Breastfeeding may be natural, but it's not always easy, and with bad information running rampant, sometimes it can be really hard to know what's true and what is going to end up being more damaging than helpful.
If you're pregnant or soon will be, check out Breastfeeding 101: What You Need to Know Before the Birth. Now we move onto what to know about nursing immediately after birth and in those precious first few days.
Quick note: These apply to situations where mom and baby are healthy. If you have extenuating circumstances, contact a La Leche League Leader as soon as possible for customized help.
Your birth can make a difference. If you had an epidural, baby can be a little drowsy at first. If you had a c-section, demand that no sugar-water or formula be fed to baby -- that YOU are to be baby's first food, and within the first hour, barring any complications.
Nurse as soon as you can. Baby is uniquely alert in that first hour post-birth, and they are designed to go straight from umbilical cord nutrition to your breast. In fact, placed on the mom's belly, babies can get to and latch onto your breast themselves. The goo all over them smells very similar to your breasts as well, which is nature's way of helping baby find the source of food. If you wait too long, you miss this alert stage and baby will go to sleep, and then it can be more difficult to feed baby when baby is incredibly hungry and frustrated later.
Colostrum is all a baby needs. If you try to hand-express and only get out a drop or nothing, that's okay. Babies have marble-sized tummies for the first week. They can't even drink an ounce at once, so don't worry about supply. As long as baby is peeing 6-8 times a day by 3 days old, and pooping as well, it's generally okay. Call the LLL if you're not sure. Sometimes a diaper is wet, but it can be hard to tell. If you're worried baby's not peeing, try pouring one ounce of liquid on a diaper to see how little that really is.
Keep baby with you. A lot of hospitals are ditching nurseries now, and it's for the best -- newborns can nurse over 12-14 times a day. Don't assume that because baby nursed for 40 minutes, took a break for 15, and wants to nurse again that that means you're not making enough -- your baby was just on a 24/7 food supply! It takes time to get used to going a little bit between feedings. There are cultures that don't put infants down, even once, in the first few months. You don't have to go to that extreme, but you will be with baby pretty much 24/7, other than the time it takes to pee or shower.
Don't bring your boob to the baby, but bring the baby to the boob. If you are uncomfortable, your baby is too. Get yourself propped up with pillows or whatever you need on your lap until the baby is at the boob. You're going to be sitting like that for awhile -- don't make it any more difficult than it needs to be.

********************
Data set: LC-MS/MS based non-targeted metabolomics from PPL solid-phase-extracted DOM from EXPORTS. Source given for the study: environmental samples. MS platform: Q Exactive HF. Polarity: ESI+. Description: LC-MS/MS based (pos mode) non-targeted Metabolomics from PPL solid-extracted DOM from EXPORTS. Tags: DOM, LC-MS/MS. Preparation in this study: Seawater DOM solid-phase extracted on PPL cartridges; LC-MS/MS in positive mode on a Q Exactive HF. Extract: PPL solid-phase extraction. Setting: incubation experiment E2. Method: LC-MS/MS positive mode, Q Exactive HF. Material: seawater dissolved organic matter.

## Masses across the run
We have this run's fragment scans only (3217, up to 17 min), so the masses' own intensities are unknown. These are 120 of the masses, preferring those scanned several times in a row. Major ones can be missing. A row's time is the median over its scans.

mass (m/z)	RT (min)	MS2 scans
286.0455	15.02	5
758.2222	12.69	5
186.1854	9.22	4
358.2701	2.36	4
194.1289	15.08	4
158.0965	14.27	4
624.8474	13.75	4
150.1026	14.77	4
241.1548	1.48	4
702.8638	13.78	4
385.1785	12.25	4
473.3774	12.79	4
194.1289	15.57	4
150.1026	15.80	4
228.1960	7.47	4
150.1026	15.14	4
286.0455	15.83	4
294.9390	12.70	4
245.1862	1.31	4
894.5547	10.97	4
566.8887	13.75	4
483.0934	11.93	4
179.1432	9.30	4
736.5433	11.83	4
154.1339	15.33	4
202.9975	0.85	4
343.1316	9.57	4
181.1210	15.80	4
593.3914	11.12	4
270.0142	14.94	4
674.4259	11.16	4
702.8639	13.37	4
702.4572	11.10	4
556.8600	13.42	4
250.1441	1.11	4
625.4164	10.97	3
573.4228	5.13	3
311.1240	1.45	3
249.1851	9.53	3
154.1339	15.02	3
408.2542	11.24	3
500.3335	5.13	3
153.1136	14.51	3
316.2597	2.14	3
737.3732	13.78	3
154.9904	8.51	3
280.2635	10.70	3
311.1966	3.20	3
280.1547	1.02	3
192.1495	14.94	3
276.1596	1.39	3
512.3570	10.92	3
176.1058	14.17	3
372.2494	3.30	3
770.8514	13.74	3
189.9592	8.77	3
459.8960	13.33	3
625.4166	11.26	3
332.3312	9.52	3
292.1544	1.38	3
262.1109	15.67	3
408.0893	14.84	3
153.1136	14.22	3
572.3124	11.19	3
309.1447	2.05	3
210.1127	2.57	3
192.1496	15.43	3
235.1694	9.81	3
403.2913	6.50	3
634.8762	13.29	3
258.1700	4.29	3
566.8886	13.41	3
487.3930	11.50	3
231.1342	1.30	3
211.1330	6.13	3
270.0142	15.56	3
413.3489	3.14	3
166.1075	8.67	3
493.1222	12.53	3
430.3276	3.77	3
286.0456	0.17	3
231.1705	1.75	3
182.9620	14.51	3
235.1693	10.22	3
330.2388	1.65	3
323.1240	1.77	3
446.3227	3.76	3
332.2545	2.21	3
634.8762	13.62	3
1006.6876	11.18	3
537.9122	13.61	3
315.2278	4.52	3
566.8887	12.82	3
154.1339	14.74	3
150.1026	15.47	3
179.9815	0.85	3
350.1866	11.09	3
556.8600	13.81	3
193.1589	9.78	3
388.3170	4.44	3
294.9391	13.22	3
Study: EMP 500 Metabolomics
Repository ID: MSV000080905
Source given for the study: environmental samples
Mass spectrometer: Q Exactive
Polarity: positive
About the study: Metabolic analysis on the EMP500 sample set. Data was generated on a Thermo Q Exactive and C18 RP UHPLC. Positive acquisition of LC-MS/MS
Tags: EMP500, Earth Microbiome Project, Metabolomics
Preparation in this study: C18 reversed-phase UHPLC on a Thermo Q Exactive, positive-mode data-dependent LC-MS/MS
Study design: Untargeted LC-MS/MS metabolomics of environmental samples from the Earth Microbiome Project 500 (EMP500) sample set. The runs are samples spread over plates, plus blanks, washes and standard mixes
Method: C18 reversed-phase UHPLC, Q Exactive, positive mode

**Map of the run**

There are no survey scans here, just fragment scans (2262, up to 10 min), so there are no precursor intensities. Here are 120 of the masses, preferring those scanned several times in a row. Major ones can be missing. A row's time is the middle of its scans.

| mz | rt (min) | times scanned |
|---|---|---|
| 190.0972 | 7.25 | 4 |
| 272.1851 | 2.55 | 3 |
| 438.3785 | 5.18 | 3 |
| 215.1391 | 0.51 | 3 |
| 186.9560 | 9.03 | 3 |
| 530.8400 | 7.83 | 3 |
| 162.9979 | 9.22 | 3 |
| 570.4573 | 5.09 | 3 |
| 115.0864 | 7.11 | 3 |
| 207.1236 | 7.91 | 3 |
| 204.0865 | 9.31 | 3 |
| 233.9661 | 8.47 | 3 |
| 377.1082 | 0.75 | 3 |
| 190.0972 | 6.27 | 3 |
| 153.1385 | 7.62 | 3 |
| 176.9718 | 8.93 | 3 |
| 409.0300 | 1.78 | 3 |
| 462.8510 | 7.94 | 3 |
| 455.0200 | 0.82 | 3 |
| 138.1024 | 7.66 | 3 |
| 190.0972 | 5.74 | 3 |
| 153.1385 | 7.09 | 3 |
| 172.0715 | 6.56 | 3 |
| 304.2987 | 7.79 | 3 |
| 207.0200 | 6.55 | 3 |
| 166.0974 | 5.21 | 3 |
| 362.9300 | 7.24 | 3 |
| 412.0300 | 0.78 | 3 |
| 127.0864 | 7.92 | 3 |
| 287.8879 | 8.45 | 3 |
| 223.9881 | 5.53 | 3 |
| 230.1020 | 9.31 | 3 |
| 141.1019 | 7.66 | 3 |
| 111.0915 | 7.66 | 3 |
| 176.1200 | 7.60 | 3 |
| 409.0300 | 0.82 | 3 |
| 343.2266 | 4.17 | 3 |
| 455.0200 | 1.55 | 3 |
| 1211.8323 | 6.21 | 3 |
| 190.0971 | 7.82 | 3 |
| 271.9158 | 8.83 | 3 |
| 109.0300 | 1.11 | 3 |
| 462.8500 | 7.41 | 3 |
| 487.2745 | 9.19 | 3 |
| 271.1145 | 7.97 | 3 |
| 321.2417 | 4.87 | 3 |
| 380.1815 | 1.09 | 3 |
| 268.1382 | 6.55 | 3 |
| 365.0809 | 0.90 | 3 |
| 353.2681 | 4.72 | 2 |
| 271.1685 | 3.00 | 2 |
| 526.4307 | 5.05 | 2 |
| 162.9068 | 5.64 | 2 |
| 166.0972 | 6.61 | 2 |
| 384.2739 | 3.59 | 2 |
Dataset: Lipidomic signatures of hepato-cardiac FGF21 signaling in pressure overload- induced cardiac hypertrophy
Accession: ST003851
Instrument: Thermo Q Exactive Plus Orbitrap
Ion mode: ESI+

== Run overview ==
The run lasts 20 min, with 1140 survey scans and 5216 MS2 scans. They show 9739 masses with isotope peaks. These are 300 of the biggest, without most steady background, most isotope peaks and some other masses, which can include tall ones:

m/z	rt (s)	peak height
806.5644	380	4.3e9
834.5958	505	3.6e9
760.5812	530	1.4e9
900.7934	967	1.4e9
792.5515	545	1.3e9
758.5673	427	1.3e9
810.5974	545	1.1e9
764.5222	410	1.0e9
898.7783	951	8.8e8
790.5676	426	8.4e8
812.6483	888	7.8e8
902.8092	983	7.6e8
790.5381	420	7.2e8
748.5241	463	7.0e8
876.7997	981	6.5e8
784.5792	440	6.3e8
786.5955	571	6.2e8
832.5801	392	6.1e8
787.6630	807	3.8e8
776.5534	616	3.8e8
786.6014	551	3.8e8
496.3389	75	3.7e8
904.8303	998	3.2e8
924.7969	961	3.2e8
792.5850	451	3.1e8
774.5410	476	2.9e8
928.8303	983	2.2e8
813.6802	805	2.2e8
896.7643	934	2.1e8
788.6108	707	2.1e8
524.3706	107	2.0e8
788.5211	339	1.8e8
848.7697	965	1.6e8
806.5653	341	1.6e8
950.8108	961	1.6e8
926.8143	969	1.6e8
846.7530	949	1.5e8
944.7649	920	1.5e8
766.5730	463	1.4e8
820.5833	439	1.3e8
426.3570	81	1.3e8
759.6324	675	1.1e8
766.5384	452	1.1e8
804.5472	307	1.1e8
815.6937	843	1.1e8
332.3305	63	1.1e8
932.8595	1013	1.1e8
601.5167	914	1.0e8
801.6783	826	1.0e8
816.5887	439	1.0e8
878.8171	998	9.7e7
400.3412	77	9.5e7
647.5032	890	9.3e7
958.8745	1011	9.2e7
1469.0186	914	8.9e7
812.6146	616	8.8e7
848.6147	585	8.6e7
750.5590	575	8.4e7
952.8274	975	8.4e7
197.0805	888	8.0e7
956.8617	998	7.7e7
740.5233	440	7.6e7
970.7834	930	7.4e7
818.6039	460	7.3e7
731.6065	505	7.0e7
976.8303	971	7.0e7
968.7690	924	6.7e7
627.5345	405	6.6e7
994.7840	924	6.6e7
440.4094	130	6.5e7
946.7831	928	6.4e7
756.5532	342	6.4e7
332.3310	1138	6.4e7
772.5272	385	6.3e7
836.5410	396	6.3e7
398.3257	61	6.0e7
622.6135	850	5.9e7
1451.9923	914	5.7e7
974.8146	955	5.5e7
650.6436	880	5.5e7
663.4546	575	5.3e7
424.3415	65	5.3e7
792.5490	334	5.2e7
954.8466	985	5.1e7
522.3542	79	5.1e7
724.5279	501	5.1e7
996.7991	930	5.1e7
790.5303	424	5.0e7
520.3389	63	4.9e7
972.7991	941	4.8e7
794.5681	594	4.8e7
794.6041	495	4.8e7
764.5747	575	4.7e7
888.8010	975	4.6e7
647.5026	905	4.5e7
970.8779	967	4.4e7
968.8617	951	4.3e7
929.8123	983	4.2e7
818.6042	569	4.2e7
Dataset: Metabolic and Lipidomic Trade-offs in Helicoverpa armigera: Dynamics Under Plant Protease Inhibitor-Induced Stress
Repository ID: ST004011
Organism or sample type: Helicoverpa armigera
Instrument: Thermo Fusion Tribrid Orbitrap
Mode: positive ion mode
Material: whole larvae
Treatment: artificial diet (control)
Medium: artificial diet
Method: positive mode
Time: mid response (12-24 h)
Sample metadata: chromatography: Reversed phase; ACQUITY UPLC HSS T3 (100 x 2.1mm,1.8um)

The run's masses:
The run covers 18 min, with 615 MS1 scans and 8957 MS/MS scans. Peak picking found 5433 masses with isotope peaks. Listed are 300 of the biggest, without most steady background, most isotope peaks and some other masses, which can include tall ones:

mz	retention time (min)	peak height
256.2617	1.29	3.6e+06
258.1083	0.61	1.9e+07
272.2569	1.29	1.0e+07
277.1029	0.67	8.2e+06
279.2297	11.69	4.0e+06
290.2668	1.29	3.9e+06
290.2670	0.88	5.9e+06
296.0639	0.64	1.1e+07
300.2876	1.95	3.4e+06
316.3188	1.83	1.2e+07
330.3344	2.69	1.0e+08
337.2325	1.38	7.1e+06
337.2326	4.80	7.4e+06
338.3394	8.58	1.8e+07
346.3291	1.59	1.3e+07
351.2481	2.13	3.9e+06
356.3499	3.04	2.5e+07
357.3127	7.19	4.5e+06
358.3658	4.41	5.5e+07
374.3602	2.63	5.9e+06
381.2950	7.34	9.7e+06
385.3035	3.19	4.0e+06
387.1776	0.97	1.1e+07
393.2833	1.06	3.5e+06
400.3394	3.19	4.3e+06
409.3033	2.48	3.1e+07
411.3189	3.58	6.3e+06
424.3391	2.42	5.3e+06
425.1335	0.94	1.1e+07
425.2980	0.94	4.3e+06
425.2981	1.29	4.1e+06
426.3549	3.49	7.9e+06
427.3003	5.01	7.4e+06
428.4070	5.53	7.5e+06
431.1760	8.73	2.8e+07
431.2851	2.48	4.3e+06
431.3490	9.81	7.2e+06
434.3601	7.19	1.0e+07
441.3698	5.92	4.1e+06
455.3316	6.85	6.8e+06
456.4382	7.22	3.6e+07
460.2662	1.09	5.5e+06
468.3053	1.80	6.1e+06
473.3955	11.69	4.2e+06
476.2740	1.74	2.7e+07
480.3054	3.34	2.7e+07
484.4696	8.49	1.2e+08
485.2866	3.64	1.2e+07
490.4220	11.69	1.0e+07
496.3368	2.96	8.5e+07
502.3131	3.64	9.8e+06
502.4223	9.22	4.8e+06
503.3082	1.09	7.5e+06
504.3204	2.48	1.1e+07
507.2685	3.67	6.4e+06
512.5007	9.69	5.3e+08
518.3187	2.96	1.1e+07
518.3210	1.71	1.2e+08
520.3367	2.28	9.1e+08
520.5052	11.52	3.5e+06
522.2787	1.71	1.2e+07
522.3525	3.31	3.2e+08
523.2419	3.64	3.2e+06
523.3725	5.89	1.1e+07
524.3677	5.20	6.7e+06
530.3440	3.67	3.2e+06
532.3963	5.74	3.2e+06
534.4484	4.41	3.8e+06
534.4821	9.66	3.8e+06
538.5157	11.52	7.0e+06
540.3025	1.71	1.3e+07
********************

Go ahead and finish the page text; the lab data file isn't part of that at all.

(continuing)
Perfect the latch-on. Some babies are naturals, and some need some help. Forget the nose touching your boob, but the chin should. The nipple should also aim at the roof of the baby's mouth, NOT centered. As this Kellymom animation shows, you're not putting baby straight on, so much as angling them. Try the "C-Hold" where you cup your breast with your hand, thumb on the top close to the nipple, and push down just a little so your nipple angles up a little. It can help you get it in the baby's mouth correctly.
Don't watch the clock. The old idea that a baby should nurse for 10-15 minutes at each breast is just wrong. Think more along the lines of one breast per FEEDING, and that can be 10-40 minutes. If baby pops off and seems to want more, then you can go to the other breast, but don't prematurely remove baby because of a clock.
Pain doesn't always mean you're doing it wrong, and it will go away. I'm sure you've heard "If it hurts, it's wrong" but take it from me, someone who is going on 45 months of nursing between her two kids -- sometimes it does hurt even when everything is perfect. If you've worked on everything everyone has told you and it still hurts, practice some of those relaxing birthing techniques try to get through it. It WILL get better. Try to let your nipples air-dry, use an ointment, be gentle, and avoid soaps which can be drying.
Don't overthink it. The biggest problem women face is self-doubt. If you think your baby might not be getting enough, nurse more. Send your husband out to rent you movies, grab your favorite take-out, and rub your feet, but keep nursing. Even if letting dad give one bottle sounds heavenly, it can interfere with 2-3 breastfeeding sessions and actually cause problems even if you didn't have any to start. Have him help and support you in any other way you need, even doing everything BUT the feedings. Your job is baby. Period. Any expectations beyond that can add to your stress, so ditch everything else you might have had planned. You just brought a brand-new life into the world -- that life needs you.
More to come on this topic -- the next steps after the newborn days! Stay tuned and if you have any questions, just ask below. I'll get them answered!
What was most helpful for your breastfeeding success in the newborn days?
Image via MelanieLouise/CafeMom